David Forrest, Technology Manager, Advanced Manufacturing Office, U.S. Department of Energy, writes with news of a new funding opportunity at DOE:
Dear Friends and Colleagues who have shown some interest in Atomically Precise Manufacturing (APM),
I am pleased to forward this funding opportunity announcement (FOA) to you from the Advanced Manufacturing Office. The FOA includes a range of topics in advanced materials and processes, and explicitly includes a subtopic on Atomically Precise Manufacturing.
Note: scroll down to the line “DE-FOA-0001465 – Advanced Manufacturing Projects for Emerging Research Exploration (Last Updated: 12/21/2016 05:28 PM ET)” Download the PDF and scroll down to page 11/91 – “Subtopic 1.5 – Atomically Precise Manufacturing”
As some of you know, we have been soliciting SBIR projects in this space for several years now but this is the first AMO R&D Projects FOA in this space. And the application space has been expanded from the SBIR offerings—responsive concept papers and proposals will include atomically precise membranes and catalysts, sensors, molecular electronic computer circuits, and also tools and systems to perform APM through positional assembly (whether tip-based, or molecular machine-based–aka molecular additive manufacturing). Announcement is [here].
So there is no confusion, we define APM in the same fashion as the definition from our workshop on this subject, Integrated Nanosystems for Atomically Precise Manufacturing, and, curiously, as in Wikipedia.
Subtopic 1.5 – Atomically Precise Manufacturing
Atomically precise manufacturing is the production of materials, structures, devices, and finished goods in a manner such that every atom is at its specified location relative to the other atoms, and in which there are no defects, missing atoms, extra atoms, or incorrect (impurity) atoms. In current practice, atomically precise molecular sheets are possible using macromolecular chemistry with densely-packed designs for near zero defects, and full cross-linking for near theoretical strength and chemical stability. Spiroligomers, Metal Organic Frameworks, engineered proteins, enzymes, ribozymes, peptoids, and engineered DNA and RNA are examples of atomically precise building blocks that can be crafted for macromolecular assemblies, or which can be designed as atomically precise receptor sites to catalyze chemical reactions. In future practice, more complex atomically precise structures and devices could be fabricated using positional assembly with advanced scanning probe systems, or with integrated nanosystems for molecular additive manufacturing. Advances in these current or future practice techniques will be considered for funding for high energy impact applications such as (but not limited to) atomically precise membranes, atomically precise catalysts, molecular electronic computer circuits, and high sensitivity molecular sensors.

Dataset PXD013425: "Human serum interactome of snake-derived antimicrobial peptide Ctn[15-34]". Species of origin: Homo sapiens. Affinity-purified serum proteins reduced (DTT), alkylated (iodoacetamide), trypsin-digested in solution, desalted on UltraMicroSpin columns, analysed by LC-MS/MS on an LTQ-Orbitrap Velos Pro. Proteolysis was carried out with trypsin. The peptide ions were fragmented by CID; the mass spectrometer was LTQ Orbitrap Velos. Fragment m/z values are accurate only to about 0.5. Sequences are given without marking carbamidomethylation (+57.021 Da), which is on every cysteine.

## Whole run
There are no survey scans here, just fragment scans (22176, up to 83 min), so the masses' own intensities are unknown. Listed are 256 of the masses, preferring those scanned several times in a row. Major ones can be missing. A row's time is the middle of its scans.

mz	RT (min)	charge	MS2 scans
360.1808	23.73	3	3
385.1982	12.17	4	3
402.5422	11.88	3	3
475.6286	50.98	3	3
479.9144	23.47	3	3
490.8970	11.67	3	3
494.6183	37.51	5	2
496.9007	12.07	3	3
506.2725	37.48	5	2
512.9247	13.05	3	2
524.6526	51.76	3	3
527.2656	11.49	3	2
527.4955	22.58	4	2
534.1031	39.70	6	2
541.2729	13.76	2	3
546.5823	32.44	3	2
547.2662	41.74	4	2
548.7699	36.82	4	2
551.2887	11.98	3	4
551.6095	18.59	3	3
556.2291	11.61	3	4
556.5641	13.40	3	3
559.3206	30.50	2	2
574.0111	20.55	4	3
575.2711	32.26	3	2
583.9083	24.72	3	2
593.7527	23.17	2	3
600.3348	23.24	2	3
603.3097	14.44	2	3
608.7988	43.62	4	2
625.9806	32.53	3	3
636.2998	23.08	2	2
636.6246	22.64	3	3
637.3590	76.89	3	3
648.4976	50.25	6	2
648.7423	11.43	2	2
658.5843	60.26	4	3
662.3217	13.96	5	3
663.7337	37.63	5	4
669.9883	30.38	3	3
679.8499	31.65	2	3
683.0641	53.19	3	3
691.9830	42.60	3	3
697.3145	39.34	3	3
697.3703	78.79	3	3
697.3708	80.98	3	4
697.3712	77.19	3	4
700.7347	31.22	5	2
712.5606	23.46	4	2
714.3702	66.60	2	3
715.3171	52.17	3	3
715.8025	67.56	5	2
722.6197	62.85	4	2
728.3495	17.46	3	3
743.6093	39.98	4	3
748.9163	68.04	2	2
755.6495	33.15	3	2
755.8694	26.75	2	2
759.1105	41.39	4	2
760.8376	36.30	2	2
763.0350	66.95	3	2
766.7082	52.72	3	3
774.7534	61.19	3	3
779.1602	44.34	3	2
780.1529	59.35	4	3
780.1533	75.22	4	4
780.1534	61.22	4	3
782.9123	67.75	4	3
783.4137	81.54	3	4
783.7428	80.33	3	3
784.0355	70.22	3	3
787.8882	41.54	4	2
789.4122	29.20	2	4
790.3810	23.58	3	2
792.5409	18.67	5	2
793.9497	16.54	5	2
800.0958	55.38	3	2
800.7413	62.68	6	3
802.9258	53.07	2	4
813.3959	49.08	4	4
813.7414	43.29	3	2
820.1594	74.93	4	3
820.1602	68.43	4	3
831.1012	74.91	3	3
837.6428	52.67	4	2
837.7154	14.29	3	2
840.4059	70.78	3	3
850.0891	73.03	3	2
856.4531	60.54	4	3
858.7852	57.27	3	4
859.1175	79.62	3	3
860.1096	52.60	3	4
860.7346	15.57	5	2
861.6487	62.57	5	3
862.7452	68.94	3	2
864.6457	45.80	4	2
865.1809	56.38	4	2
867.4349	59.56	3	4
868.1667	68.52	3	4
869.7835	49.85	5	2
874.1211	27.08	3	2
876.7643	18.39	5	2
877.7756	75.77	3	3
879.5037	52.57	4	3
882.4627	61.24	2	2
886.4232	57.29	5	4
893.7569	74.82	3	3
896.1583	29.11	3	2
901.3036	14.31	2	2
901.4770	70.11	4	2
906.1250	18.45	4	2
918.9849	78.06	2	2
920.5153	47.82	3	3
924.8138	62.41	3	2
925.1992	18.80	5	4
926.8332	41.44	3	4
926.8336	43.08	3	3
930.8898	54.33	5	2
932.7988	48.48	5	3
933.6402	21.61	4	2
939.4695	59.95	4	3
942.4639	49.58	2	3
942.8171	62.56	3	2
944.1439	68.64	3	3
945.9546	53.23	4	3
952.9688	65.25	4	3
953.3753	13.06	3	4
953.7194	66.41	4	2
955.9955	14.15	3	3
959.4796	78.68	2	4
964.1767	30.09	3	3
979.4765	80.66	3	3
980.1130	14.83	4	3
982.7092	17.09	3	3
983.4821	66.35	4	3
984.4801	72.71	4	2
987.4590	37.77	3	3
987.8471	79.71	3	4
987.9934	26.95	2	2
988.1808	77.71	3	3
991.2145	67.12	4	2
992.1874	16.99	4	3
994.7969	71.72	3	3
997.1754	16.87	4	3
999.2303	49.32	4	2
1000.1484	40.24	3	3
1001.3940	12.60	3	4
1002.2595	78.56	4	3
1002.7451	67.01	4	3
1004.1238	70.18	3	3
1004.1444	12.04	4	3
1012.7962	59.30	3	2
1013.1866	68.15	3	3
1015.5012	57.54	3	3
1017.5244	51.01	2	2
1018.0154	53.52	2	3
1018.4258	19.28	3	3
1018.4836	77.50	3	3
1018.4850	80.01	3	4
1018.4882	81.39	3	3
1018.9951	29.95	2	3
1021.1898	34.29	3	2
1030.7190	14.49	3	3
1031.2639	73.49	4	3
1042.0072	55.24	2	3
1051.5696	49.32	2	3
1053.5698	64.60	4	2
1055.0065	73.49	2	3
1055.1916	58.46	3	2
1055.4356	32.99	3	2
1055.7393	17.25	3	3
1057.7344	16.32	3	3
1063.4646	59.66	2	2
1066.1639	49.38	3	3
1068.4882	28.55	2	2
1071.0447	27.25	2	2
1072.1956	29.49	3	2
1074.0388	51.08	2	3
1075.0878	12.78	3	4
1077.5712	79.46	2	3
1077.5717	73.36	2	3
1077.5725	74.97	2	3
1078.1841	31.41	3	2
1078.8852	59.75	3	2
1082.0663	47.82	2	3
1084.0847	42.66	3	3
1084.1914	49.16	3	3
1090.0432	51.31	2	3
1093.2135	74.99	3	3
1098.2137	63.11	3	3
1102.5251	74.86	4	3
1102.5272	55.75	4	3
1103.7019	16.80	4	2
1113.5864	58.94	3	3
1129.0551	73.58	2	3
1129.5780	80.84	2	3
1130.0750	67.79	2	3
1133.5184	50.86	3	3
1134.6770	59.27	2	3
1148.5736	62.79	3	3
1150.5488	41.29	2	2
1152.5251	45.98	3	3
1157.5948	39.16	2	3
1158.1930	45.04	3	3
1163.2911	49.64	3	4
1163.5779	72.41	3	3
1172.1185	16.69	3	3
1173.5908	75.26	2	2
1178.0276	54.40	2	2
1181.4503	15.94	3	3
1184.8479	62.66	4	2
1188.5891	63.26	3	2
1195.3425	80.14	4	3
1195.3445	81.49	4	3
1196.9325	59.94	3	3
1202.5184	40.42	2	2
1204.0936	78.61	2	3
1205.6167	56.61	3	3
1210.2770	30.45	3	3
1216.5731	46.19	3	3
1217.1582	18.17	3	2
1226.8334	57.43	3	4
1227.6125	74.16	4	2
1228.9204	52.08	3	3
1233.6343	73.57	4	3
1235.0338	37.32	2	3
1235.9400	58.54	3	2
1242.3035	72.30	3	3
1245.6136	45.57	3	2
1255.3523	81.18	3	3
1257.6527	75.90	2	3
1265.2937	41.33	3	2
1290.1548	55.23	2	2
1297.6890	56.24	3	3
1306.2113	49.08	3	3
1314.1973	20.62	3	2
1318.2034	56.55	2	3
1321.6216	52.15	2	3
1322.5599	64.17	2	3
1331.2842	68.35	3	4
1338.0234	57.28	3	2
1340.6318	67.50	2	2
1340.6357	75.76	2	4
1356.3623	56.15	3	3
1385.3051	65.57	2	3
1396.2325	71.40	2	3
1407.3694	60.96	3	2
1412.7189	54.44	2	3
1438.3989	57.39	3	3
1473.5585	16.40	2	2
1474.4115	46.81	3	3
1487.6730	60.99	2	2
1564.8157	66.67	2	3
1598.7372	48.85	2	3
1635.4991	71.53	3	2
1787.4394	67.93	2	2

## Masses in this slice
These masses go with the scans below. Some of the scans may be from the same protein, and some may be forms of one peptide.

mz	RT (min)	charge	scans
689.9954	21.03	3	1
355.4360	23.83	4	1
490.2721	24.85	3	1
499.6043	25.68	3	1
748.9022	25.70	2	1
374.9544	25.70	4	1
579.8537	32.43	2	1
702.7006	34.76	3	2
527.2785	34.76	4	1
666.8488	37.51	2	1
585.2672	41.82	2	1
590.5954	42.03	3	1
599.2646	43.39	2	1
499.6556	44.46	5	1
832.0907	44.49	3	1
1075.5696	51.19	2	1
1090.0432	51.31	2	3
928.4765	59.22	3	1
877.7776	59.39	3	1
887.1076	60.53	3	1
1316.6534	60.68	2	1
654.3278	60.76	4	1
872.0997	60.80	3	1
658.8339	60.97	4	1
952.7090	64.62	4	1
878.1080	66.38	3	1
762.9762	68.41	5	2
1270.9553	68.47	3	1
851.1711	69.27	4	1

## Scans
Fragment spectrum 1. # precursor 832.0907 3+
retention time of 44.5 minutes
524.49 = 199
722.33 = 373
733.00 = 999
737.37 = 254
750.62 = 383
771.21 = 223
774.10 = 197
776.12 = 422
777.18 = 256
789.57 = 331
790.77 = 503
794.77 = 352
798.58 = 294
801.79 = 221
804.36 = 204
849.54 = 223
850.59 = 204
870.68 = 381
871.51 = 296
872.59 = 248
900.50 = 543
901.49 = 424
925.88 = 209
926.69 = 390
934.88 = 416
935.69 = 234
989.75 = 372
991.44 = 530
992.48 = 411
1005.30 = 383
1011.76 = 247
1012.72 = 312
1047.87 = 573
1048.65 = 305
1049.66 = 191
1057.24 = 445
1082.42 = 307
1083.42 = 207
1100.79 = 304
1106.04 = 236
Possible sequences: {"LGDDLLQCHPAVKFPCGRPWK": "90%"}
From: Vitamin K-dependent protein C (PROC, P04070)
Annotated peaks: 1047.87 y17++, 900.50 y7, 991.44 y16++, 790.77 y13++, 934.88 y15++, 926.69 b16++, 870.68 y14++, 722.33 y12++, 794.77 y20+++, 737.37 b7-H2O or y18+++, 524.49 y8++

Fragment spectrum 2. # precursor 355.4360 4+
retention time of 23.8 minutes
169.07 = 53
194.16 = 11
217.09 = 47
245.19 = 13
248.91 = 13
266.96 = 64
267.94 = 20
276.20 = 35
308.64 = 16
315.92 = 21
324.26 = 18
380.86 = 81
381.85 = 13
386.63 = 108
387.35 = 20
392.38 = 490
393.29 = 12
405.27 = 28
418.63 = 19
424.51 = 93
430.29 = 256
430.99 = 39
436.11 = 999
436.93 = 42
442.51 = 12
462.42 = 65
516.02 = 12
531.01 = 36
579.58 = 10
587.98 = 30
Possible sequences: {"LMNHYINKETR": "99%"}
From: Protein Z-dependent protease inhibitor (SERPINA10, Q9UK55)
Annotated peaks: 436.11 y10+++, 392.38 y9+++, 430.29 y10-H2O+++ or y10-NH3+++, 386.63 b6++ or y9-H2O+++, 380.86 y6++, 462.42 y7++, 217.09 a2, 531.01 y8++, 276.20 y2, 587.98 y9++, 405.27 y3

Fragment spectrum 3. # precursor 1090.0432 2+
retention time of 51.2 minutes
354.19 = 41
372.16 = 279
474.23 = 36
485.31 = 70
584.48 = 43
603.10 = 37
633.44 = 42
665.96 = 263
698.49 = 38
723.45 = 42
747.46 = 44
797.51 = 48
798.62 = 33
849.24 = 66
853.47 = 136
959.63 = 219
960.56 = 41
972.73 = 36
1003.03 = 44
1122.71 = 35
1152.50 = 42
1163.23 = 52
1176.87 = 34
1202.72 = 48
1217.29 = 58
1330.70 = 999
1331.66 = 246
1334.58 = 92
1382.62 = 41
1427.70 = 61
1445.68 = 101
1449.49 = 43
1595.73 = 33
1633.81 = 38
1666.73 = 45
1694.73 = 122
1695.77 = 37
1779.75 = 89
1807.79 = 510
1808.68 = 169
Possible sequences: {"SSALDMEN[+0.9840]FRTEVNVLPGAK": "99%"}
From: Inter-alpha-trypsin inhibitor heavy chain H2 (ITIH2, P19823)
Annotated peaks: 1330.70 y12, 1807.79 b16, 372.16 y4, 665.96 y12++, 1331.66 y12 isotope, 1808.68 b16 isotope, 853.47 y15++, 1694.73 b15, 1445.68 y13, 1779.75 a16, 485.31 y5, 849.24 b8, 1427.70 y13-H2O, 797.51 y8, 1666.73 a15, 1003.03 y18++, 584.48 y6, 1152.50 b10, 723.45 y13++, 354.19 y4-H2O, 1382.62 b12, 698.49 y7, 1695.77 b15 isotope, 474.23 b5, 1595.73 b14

There will be a webinar on January 5th to walk those interested through the basics of the FOA. Please send any inquiries to the email address shown on the FOA website rather than directly to me.
The Informational Webinar mentioned in the FOA will be held on January 5, 2017 at 1:00 PM ET Eastern Standard Time. Please click or copy and paste this link from the FOA into your browser for registration: https://attendee.gotowebinar.com/register/7609726952255956994
—James Lewis, PhD